Without a doubt, houseplants are having a moment. From major retail collabs with plant wizards such as Hilton Carter or local Facebook listings with propagated plants for sale, they’re everywhere lately. Interior design is no exception to this trend and proves that you can integrate plants in some unexpected but accessible ways.
Here are the best tips we gathered to get you started from local experts Emily McGowan, Owner and Lead Designer for Elm Home Design, and Tera Janelle of Tera Janelle Design.
Why Try It?
Yes, it’s a trend right now, but plants are timeless, says McGowan, “Plants in a home add so much warmth…[and they]add interest and texture without making it look too cluttered.”
For Janelle, bringing the outdoors in is part of her routine. “Each year when spring arrives, we pick up ferns and set them in large planters around the house, both indoors and out,” she says. “They can be a bit messy, but they always bring a sense of breezy spring and summer to the house.”
In the cooler months, Janelle adds “dry, decorative grasses to the bar cart for some seasonal coziness.”
Where To Start
“The best advice I could give is to start simple and small,” says McGowan.
When choosing new plants, she always speaks with the horticulturist: “I explain what I’d like the plant to look like, how large I want the plant to get, and how much time or energy I want to put into it, etc.” These questions can help guide you to the right selections.
McGowan says while “Google is your friend” for immediate questions, purchasing from “local nurseries is your best bet; they will always have a wealth of knowledge.”
Ultimately, McGowan recommends choosing a plant because you “love the shape and look of it.”
Where to Place Them
McGowan loves a classic vignette when staging a room with plants. Start with a coffee or side table and “stack two to three books and with a small potted plant on top of them,” she says; or “place a pretty, potted plant on open shelving, countertops, entry tables, etc.; plants literally will work anywhere!”
For Janelle, she prefers specific plants in certain spaces. “Potted orchids are one of my absolute favorite potted plants,” she says. “They can last a month or longer and can be found affordable at the grocery store; I love them on a bathroom vanity or in a shower, and they thrive in the humidity.” Hanging plants can also do well in smaller spaces such as bathrooms; both pothos and hoya plants fill out nicely and are resilient.
In a kitchen, Janelle will add potted herbs—great for cooking, while also “lending a casual English feel” to the space. McGowan loves small potted plants by the sink. For the island, “a collection of oversized branches is one of my favorites,” Janelle says. “Butterfly bush branches, Japanese maple, forsythia, magnolia, and even ‘scrub trees’ are a few easy-to-find favorites.”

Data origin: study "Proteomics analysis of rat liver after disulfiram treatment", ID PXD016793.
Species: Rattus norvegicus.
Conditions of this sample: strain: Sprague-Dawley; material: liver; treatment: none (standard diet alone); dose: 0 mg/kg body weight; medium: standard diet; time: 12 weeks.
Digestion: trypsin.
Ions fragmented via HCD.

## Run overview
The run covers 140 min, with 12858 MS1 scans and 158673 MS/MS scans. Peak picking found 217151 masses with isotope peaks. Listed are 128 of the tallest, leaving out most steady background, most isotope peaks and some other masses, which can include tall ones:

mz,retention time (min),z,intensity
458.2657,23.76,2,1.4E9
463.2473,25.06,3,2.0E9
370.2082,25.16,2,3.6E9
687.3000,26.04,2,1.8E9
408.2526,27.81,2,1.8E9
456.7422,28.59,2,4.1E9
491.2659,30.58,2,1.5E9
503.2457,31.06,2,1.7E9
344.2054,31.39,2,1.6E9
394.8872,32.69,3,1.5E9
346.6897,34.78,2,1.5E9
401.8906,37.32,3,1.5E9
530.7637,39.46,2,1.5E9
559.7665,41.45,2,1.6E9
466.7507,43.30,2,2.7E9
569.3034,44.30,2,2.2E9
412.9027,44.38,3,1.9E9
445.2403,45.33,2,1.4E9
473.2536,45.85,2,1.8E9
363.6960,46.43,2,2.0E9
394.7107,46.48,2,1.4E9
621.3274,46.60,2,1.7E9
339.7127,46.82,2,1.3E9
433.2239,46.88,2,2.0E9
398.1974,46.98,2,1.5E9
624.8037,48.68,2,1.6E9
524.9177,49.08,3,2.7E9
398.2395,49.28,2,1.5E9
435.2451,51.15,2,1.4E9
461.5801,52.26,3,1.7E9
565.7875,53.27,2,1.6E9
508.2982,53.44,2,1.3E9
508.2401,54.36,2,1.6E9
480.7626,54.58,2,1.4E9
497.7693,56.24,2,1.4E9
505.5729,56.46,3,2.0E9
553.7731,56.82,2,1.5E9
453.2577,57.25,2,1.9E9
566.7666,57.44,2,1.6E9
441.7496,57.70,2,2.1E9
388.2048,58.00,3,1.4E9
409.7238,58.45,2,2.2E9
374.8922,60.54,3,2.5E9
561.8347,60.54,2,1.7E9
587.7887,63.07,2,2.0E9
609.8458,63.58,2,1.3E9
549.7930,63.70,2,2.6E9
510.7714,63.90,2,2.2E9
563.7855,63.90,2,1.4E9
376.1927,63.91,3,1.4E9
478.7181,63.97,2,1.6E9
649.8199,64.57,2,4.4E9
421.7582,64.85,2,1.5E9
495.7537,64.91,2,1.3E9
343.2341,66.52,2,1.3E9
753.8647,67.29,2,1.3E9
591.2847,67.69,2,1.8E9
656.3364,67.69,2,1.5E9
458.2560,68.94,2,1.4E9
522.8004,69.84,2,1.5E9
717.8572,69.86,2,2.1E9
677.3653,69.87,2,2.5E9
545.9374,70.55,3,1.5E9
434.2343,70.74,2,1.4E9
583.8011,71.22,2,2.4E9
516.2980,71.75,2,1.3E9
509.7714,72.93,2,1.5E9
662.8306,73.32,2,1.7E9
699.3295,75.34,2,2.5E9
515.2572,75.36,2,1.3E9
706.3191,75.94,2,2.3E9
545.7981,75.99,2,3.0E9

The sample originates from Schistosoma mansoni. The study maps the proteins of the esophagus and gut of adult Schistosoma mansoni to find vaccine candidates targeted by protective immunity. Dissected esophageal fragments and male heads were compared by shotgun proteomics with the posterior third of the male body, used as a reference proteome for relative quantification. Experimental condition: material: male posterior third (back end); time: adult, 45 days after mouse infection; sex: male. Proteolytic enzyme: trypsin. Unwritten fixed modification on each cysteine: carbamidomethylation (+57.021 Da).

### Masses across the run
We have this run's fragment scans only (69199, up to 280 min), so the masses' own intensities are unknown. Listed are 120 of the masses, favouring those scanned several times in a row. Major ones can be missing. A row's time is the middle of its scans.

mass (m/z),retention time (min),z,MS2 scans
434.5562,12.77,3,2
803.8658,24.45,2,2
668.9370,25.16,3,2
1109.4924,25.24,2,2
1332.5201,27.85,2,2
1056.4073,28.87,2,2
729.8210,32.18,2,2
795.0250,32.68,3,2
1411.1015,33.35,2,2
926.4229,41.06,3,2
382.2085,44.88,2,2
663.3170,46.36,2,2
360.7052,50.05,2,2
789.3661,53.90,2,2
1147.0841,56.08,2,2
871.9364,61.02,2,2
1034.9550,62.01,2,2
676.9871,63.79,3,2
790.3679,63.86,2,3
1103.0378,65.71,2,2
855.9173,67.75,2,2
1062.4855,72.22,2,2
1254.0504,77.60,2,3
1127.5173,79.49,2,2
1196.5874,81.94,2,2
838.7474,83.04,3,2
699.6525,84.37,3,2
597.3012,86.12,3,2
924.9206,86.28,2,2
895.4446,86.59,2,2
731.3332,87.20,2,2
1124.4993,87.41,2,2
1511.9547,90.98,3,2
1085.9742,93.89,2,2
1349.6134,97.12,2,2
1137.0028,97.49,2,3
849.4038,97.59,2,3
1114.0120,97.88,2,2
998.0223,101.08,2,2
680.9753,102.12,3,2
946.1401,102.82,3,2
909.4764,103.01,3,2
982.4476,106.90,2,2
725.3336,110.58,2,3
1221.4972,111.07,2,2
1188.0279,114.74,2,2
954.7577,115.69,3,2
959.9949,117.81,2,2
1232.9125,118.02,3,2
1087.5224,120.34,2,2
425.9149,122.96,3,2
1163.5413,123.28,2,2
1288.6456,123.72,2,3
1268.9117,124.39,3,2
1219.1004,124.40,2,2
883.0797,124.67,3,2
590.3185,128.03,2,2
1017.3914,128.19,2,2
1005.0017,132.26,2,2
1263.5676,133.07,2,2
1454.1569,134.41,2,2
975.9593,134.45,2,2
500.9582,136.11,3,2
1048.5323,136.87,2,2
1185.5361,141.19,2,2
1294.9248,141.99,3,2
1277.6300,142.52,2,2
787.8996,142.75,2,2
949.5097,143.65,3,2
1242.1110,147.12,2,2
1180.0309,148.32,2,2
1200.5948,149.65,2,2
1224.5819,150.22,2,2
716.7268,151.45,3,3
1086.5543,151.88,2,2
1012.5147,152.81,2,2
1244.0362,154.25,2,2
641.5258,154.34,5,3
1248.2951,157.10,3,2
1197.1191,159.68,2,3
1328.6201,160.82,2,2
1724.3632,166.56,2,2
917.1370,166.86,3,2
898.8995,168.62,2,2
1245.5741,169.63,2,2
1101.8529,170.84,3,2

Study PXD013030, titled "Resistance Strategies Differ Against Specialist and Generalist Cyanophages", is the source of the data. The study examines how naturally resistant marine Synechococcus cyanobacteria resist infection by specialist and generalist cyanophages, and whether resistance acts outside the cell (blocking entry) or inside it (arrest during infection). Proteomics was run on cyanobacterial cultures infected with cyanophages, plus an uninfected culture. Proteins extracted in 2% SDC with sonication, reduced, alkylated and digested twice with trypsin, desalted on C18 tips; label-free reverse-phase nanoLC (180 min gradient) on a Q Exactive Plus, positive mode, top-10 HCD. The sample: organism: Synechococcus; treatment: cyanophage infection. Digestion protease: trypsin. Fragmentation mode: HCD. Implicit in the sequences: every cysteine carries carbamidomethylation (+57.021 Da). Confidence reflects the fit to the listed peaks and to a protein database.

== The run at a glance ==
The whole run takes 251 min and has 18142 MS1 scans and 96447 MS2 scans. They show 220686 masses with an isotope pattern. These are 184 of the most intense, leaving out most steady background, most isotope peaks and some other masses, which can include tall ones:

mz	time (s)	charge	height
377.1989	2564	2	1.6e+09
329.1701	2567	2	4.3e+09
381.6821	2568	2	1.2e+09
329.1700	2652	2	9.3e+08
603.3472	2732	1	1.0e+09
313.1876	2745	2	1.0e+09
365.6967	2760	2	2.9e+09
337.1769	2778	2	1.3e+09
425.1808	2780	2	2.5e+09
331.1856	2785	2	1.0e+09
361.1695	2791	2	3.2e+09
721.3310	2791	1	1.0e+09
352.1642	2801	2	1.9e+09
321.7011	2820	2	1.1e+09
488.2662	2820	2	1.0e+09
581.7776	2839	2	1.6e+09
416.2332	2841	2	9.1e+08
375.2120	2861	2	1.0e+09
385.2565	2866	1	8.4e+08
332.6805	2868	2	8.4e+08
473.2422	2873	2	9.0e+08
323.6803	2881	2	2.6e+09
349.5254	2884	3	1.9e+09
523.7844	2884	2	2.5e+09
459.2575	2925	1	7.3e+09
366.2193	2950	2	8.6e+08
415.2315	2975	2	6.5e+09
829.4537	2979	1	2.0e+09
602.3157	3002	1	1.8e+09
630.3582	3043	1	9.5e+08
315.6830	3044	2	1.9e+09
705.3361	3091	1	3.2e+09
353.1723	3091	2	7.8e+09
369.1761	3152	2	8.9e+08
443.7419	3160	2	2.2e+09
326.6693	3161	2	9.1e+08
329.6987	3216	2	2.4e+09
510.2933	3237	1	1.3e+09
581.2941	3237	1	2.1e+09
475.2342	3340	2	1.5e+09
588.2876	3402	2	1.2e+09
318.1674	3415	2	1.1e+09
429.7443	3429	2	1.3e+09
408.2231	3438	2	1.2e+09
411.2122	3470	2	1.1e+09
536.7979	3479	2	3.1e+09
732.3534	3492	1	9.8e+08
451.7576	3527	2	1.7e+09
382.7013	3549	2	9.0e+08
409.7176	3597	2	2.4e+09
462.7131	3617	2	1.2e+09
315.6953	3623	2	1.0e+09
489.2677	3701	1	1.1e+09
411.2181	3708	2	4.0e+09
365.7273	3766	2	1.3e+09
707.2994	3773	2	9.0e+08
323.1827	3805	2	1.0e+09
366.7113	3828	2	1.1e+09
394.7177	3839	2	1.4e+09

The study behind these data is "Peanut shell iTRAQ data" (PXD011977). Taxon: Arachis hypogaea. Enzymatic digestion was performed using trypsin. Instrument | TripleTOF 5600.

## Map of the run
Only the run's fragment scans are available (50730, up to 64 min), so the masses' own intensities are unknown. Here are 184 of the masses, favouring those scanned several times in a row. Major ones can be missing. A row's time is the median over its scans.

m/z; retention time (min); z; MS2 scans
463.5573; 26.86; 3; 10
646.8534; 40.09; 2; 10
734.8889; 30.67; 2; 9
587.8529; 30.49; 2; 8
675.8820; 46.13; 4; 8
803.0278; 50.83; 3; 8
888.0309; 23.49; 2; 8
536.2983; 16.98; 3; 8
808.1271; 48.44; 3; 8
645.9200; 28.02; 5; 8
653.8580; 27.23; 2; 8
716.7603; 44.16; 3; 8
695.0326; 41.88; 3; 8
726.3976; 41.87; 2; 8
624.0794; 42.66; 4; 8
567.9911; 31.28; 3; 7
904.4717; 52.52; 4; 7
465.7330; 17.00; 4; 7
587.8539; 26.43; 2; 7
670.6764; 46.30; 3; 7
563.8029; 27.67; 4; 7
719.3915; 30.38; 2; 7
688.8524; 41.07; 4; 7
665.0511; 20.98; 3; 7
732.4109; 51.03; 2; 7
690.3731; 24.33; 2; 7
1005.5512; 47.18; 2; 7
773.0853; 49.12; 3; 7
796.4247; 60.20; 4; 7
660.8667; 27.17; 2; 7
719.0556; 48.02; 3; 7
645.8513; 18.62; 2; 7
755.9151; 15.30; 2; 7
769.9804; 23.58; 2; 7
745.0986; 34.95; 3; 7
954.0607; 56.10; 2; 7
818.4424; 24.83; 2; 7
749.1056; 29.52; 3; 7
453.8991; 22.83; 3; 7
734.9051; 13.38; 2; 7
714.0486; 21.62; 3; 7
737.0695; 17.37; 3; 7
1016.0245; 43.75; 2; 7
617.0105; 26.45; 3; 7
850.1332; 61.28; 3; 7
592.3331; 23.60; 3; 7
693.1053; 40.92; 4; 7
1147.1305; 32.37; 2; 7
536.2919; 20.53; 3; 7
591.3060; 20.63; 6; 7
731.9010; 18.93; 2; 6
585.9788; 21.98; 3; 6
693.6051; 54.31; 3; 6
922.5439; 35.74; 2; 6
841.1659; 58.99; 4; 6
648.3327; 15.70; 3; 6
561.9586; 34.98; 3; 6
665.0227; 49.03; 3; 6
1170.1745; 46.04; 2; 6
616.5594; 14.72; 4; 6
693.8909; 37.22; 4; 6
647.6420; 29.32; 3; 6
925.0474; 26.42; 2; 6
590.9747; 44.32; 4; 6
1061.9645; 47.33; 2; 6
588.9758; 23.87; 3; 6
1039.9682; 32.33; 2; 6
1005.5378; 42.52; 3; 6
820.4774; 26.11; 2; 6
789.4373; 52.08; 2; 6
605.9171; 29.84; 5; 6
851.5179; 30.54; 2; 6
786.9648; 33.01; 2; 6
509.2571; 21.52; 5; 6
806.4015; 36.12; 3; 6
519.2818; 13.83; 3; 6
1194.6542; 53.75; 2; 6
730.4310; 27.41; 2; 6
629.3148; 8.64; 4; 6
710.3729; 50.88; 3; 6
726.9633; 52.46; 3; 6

Finally, don’t neglect even the most mundane spaces in your home such as your pantry and laundry room. “Blooms feel casual and inviting,” says Janelle, “And they bring a dose of fresh air to the workhorse rooms of the house.”
Keep in mind the general aesthetic you want for your home when choosing how to display your plants. Take a small maidenhair fern—for a classic, traditional feel, you can nest it inside of a bust (a popular choice right now) or, for a more down-to-earth approach, select a simple terra cotta pot (these patina over time for some added charm).
Both McGowan and Janelle recommend baskets to house larger plants. “I love [fiddle leaf figs]set in affordable baskets, with plastic planter liners tucked inside,” says Janelle. Situate these larger plants (say monstera, snake, or rubber plants) near a fireplace, in a corner, or, says McGowan, next to a console table.
Janelle recommends always keeping several clear vases of different shapes and sizes on hand; “I’ve purchased these everywhere from Walmart to Goodwill to Pottery Barn,” she says. “They are super versatile and great for gifting cuttings from your yard and garden.”
For something unique, think outside the box. With the proper lining, pitchers, distinctive mugs, and baskets can all be repurposed to house a plant.
The Importance of Patience
My grandfather has cared for hundreds of houseplants throughout his lifetime; his best care tip: “Be patient; things take time.”
McGowan echoes this wisdom, saying, “It’s a commitment to have some plants, and you have to be willing to take the time to care for them. In the long run, it’s worth it to have that greenery in my spaces.”